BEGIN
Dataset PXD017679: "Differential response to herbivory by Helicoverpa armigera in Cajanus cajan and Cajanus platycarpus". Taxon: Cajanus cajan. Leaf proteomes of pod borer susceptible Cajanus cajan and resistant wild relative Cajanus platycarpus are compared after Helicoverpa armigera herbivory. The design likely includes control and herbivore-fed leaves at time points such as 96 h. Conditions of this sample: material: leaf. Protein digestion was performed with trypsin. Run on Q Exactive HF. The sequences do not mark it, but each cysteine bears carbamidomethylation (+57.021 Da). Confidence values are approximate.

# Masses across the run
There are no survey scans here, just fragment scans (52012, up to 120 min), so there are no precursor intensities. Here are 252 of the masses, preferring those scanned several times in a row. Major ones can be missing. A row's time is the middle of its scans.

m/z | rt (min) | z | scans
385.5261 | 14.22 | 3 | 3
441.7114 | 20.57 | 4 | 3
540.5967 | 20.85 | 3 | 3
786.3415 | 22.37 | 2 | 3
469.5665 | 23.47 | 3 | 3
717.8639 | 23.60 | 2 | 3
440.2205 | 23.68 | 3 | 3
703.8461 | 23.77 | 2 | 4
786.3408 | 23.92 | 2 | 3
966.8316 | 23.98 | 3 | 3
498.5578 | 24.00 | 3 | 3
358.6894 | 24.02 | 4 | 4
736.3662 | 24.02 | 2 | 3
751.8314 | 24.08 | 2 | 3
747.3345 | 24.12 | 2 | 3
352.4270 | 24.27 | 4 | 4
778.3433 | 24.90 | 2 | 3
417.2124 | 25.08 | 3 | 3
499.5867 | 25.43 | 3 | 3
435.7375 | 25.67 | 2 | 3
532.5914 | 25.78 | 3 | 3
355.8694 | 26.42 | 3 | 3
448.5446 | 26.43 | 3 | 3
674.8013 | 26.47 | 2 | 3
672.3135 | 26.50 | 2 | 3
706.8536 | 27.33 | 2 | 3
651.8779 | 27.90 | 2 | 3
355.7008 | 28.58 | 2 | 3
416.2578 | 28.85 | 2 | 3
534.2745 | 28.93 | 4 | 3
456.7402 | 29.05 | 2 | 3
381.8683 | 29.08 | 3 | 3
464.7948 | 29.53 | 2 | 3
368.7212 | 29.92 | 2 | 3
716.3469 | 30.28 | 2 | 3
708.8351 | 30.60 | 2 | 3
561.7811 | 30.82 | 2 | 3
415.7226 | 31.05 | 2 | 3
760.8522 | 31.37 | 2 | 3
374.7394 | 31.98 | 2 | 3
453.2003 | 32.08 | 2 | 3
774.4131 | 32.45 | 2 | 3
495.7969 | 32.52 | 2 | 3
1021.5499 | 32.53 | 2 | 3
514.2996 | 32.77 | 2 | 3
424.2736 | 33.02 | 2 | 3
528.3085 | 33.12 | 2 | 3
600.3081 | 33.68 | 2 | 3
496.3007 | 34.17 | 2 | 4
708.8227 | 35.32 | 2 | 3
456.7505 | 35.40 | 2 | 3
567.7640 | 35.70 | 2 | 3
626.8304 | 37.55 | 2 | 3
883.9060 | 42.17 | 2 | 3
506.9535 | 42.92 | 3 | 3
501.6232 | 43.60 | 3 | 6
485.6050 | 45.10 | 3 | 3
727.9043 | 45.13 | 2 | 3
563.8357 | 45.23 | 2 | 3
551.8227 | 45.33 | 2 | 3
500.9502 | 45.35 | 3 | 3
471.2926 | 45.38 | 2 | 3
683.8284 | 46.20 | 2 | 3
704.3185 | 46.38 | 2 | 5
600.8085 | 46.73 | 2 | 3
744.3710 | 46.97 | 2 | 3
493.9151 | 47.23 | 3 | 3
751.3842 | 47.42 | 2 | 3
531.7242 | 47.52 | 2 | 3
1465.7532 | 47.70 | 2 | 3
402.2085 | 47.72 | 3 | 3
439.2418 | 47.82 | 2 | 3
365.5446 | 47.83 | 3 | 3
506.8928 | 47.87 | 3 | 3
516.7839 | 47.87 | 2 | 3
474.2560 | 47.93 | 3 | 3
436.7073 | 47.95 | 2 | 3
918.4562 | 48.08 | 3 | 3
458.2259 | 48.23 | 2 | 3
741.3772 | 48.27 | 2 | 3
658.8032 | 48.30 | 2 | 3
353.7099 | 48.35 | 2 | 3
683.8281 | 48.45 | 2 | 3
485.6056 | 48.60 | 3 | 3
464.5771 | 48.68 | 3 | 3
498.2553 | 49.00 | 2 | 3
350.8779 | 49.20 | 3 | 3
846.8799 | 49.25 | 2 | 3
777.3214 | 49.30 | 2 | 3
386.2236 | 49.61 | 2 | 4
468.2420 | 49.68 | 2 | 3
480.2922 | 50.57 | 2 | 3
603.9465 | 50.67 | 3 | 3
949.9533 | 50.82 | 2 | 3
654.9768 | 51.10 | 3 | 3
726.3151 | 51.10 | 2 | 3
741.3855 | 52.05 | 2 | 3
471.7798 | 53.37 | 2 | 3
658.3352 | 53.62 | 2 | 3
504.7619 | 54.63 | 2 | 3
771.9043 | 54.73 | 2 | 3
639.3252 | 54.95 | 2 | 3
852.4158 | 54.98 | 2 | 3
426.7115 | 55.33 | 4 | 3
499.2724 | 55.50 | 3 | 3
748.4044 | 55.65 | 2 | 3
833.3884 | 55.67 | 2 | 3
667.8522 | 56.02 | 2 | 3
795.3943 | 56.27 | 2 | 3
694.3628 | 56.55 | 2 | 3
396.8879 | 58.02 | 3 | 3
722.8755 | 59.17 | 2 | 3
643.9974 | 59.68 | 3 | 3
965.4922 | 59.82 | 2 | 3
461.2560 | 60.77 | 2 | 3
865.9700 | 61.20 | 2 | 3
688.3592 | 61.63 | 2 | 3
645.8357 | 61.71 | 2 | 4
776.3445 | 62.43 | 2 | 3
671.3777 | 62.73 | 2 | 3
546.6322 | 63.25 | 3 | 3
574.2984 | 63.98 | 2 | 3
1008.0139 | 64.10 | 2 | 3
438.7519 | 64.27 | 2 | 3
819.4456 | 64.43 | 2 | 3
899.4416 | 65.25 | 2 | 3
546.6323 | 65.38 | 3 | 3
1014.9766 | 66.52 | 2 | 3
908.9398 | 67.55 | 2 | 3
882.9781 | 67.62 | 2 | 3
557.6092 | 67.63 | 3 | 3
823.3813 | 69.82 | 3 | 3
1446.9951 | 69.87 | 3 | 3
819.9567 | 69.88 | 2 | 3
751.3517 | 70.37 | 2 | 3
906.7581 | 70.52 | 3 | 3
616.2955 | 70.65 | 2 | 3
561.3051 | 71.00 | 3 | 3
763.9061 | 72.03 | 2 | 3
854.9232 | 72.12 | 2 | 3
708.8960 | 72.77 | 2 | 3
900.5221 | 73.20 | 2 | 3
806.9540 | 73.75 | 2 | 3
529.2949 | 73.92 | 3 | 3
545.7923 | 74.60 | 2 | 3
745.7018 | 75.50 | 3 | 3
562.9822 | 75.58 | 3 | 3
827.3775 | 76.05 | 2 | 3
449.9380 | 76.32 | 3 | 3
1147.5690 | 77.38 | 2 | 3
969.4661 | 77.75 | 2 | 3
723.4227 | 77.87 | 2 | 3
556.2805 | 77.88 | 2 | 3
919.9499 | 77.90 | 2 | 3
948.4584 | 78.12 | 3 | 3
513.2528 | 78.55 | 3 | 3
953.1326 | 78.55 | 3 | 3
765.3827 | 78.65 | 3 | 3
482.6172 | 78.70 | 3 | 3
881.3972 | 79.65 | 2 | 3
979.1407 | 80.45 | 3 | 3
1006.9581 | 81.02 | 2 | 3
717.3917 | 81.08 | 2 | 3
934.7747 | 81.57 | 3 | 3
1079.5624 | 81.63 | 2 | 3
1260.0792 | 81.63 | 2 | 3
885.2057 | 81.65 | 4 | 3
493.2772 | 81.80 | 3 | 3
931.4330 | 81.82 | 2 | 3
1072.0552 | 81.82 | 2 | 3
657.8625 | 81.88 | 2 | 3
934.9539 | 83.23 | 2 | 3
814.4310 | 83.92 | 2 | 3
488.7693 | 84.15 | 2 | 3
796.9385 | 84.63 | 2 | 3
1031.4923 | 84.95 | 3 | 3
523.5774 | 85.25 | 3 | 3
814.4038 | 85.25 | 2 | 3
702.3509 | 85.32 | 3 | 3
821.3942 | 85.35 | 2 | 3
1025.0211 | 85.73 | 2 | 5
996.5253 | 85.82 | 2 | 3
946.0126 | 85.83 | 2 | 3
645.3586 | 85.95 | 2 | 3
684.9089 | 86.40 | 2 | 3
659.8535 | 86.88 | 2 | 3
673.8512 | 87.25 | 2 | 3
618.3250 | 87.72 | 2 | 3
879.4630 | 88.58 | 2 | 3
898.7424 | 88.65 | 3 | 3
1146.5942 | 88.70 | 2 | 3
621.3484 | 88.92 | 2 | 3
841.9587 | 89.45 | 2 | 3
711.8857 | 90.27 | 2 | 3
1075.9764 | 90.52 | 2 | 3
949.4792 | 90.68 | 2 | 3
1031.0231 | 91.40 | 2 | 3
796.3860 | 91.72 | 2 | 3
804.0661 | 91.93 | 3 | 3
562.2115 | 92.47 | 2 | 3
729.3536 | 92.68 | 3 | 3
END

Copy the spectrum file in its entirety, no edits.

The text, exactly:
Dataset PXD017679: "Differential response to herbivory by Helicoverpa armigera in Cajanus cajan and Cajanus platycarpus". Taxon: Cajanus cajan. Leaf proteomes of pod borer susceptible Cajanus cajan and resistant wild relative Cajanus platycarpus are compared after Helicoverpa armigera herbivory. The design likely includes control and herbivore-fed leaves at time points such as 96 h. Conditions of this sample: material: leaf. Protein digestion was performed with trypsin. Run on Q Exactive HF. The sequences do not mark it, but each cysteine bears carbamidomethylation (+57.021 Da). Confidence values are approximate.

# Masses across the run
There are no survey scans here, just fragment scans (52012, up to 120 min), so there are no precursor intensities. Here are 252 of the masses, preferring those scanned several times in a row. Major ones can be missing. A row's time is the middle of its scans.

m/z | rt (min) | z | scans
385.5261 | 14.22 | 3 | 3
441.7114 | 20.57 | 4 | 3
540.5967 | 20.85 | 3 | 3
786.3415 | 22.37 | 2 | 3
469.5665 | 23.47 | 3 | 3
717.8639 | 23.60 | 2 | 3
440.2205 | 23.68 | 3 | 3
703.8461 | 23.77 | 2 | 4
786.3408 | 23.92 | 2 | 3
966.8316 | 23.98 | 3 | 3
498.5578 | 24.00 | 3 | 3
358.6894 | 24.02 | 4 | 4
736.3662 | 24.02 | 2 | 3
751.8314 | 24.08 | 2 | 3
747.3345 | 24.12 | 2 | 3
352.4270 | 24.27 | 4 | 4
778.3433 | 24.90 | 2 | 3
417.2124 | 25.08 | 3 | 3
499.5867 | 25.43 | 3 | 3
435.7375 | 25.67 | 2 | 3
532.5914 | 25.78 | 3 | 3
355.8694 | 26.42 | 3 | 3
448.5446 | 26.43 | 3 | 3
674.8013 | 26.47 | 2 | 3
672.3135 | 26.50 | 2 | 3
706.8536 | 27.33 | 2 | 3
651.8779 | 27.90 | 2 | 3
355.7008 | 28.58 | 2 | 3
416.2578 | 28.85 | 2 | 3
534.2745 | 28.93 | 4 | 3
456.7402 | 29.05 | 2 | 3
381.8683 | 29.08 | 3 | 3
464.7948 | 29.53 | 2 | 3
368.7212 | 29.92 | 2 | 3
716.3469 | 30.28 | 2 | 3
708.8351 | 30.60 | 2 | 3
561.7811 | 30.82 | 2 | 3
415.7226 | 31.05 | 2 | 3
760.8522 | 31.37 | 2 | 3
374.7394 | 31.98 | 2 | 3
453.2003 | 32.08 | 2 | 3
774.4131 | 32.45 | 2 | 3
495.7969 | 32.52 | 2 | 3
1021.5499 | 32.53 | 2 | 3
514.2996 | 32.77 | 2 | 3
424.2736 | 33.02 | 2 | 3
528.3085 | 33.12 | 2 | 3
600.3081 | 33.68 | 2 | 3
496.3007 | 34.17 | 2 | 4
708.8227 | 35.32 | 2 | 3
456.7505 | 35.40 | 2 | 3
567.7640 | 35.70 | 2 | 3
626.8304 | 37.55 | 2 | 3
883.9060 | 42.17 | 2 | 3
506.9535 | 42.92 | 3 | 3
501.6232 | 43.60 | 3 | 6
485.6050 | 45.10 | 3 | 3
727.9043 | 45.13 | 2 | 3
563.8357 | 45.23 | 2 | 3
551.8227 | 45.33 | 2 | 3
500.9502 | 45.35 | 3 | 3
471.2926 | 45.38 | 2 | 3
683.8284 | 46.20 | 2 | 3
704.3185 | 46.38 | 2 | 5
600.8085 | 46.73 | 2 | 3
744.3710 | 46.97 | 2 | 3
493.9151 | 47.23 | 3 | 3
751.3842 | 47.42 | 2 | 3
531.7242 | 47.52 | 2 | 3
1465.7532 | 47.70 | 2 | 3
402.2085 | 47.72 | 3 | 3
439.2418 | 47.82 | 2 | 3
365.5446 | 47.83 | 3 | 3
506.8928 | 47.87 | 3 | 3
516.7839 | 47.87 | 2 | 3
474.2560 | 47.93 | 3 | 3
436.7073 | 47.95 | 2 | 3
918.4562 | 48.08 | 3 | 3
458.2259 | 48.23 | 2 | 3
741.3772 | 48.27 | 2 | 3
658.8032 | 48.30 | 2 | 3
353.7099 | 48.35 | 2 | 3
683.8281 | 48.45 | 2 | 3
485.6056 | 48.60 | 3 | 3
464.5771 | 48.68 | 3 | 3
498.2553 | 49.00 | 2 | 3
350.8779 | 49.20 | 3 | 3
846.8799 | 49.25 | 2 | 3
777.3214 | 49.30 | 2 | 3
386.2236 | 49.61 | 2 | 4
468.2420 | 49.68 | 2 | 3
480.2922 | 50.57 | 2 | 3
603.9465 | 50.67 | 3 | 3
949.9533 | 50.82 | 2 | 3
654.9768 | 51.10 | 3 | 3
726.3151 | 51.10 | 2 | 3
741.3855 | 52.05 | 2 | 3
471.7798 | 53.37 | 2 | 3
658.3352 | 53.62 | 2 | 3
504.7619 | 54.63 | 2 | 3
771.9043 | 54.73 | 2 | 3
639.3252 | 54.95 | 2 | 3
852.4158 | 54.98 | 2 | 3
426.7115 | 55.33 | 4 | 3
499.2724 | 55.50 | 3 | 3
748.4044 | 55.65 | 2 | 3
833.3884 | 55.67 | 2 | 3
667.8522 | 56.02 | 2 | 3
795.3943 | 56.27 | 2 | 3
694.3628 | 56.55 | 2 | 3
396.8879 | 58.02 | 3 | 3
722.8755 | 59.17 | 2 | 3
643.9974 | 59.68 | 3 | 3
965.4922 | 59.82 | 2 | 3
461.2560 | 60.77 | 2 | 3
865.9700 | 61.20 | 2 | 3
688.3592 | 61.63 | 2 | 3
645.8357 | 61.71 | 2 | 4
776.3445 | 62.43 | 2 | 3
671.3777 | 62.73 | 2 | 3
546.6322 | 63.25 | 3 | 3
574.2984 | 63.98 | 2 | 3
1008.0139 | 64.10 | 2 | 3
438.7519 | 64.27 | 2 | 3
819.4456 | 64.43 | 2 | 3
899.4416 | 65.25 | 2 | 3
546.6323 | 65.38 | 3 | 3
1014.9766 | 66.52 | 2 | 3
908.9398 | 67.55 | 2 | 3
882.9781 | 67.62 | 2 | 3
557.6092 | 67.63 | 3 | 3
823.3813 | 69.82 | 3 | 3
1446.9951 | 69.87 | 3 | 3
819.9567 | 69.88 | 2 | 3
751.3517 | 70.37 | 2 | 3
906.7581 | 70.52 | 3 | 3
616.2955 | 70.65 | 2 | 3
561.3051 | 71.00 | 3 | 3
763.9061 | 72.03 | 2 | 3
854.9232 | 72.12 | 2 | 3
708.8960 | 72.77 | 2 | 3
900.5221 | 73.20 | 2 | 3
806.9540 | 73.75 | 2 | 3
529.2949 | 73.92 | 3 | 3
545.7923 | 74.60 | 2 | 3
745.7018 | 75.50 | 3 | 3
562.9822 | 75.58 | 3 | 3
827.3775 | 76.05 | 2 | 3
449.9380 | 76.32 | 3 | 3
1147.5690 | 77.38 | 2 | 3
969.4661 | 77.75 | 2 | 3
723.4227 | 77.87 | 2 | 3
556.2805 | 77.88 | 2 | 3
919.9499 | 77.90 | 2 | 3
948.4584 | 78.12 | 3 | 3
513.2528 | 78.55 | 3 | 3
953.1326 | 78.55 | 3 | 3
765.3827 | 78.65 | 3 | 3
482.6172 | 78.70 | 3 | 3
881.3972 | 79.65 | 2 | 3
979.1407 | 80.45 | 3 | 3
1006.9581 | 81.02 | 2 | 3
717.3917 | 81.08 | 2 | 3
934.7747 | 81.57 | 3 | 3
1079.5624 | 81.63 | 2 | 3
1260.0792 | 81.63 | 2 | 3
885.2057 | 81.65 | 4 | 3
493.2772 | 81.80 | 3 | 3
931.4330 | 81.82 | 2 | 3
1072.0552 | 81.82 | 2 | 3
657.8625 | 81.88 | 2 | 3
934.9539 | 83.23 | 2 | 3
814.4310 | 83.92 | 2 | 3
488.7693 | 84.15 | 2 | 3
796.9385 | 84.63 | 2 | 3
1031.4923 | 84.95 | 3 | 3
523.5774 | 85.25 | 3 | 3
814.4038 | 85.25 | 2 | 3
702.3509 | 85.32 | 3 | 3
821.3942 | 85.35 | 2 | 3
1025.0211 | 85.73 | 2 | 5
996.5253 | 85.82 | 2 | 3
946.0126 | 85.83 | 2 | 3
645.3586 | 85.95 | 2 | 3
684.9089 | 86.40 | 2 | 3
659.8535 | 86.88 | 2 | 3
673.8512 | 87.25 | 2 | 3
618.3250 | 87.72 | 2 | 3
879.4630 | 88.58 | 2 | 3
898.7424 | 88.65 | 3 | 3
1146.5942 | 88.70 | 2 | 3
621.3484 | 88.92 | 2 | 3
841.9587 | 89.45 | 2 | 3
711.8857 | 90.27 | 2 | 3
1075.9764 | 90.52 | 2 | 3
949.4792 | 90.68 | 2 | 3
1031.0231 | 91.40 | 2 | 3
796.3860 | 91.72 | 2 | 3
804.0661 | 91.93 | 3 | 3
562.2115 | 92.47 | 2 | 3
729.3536 | 92.68 | 3 | 3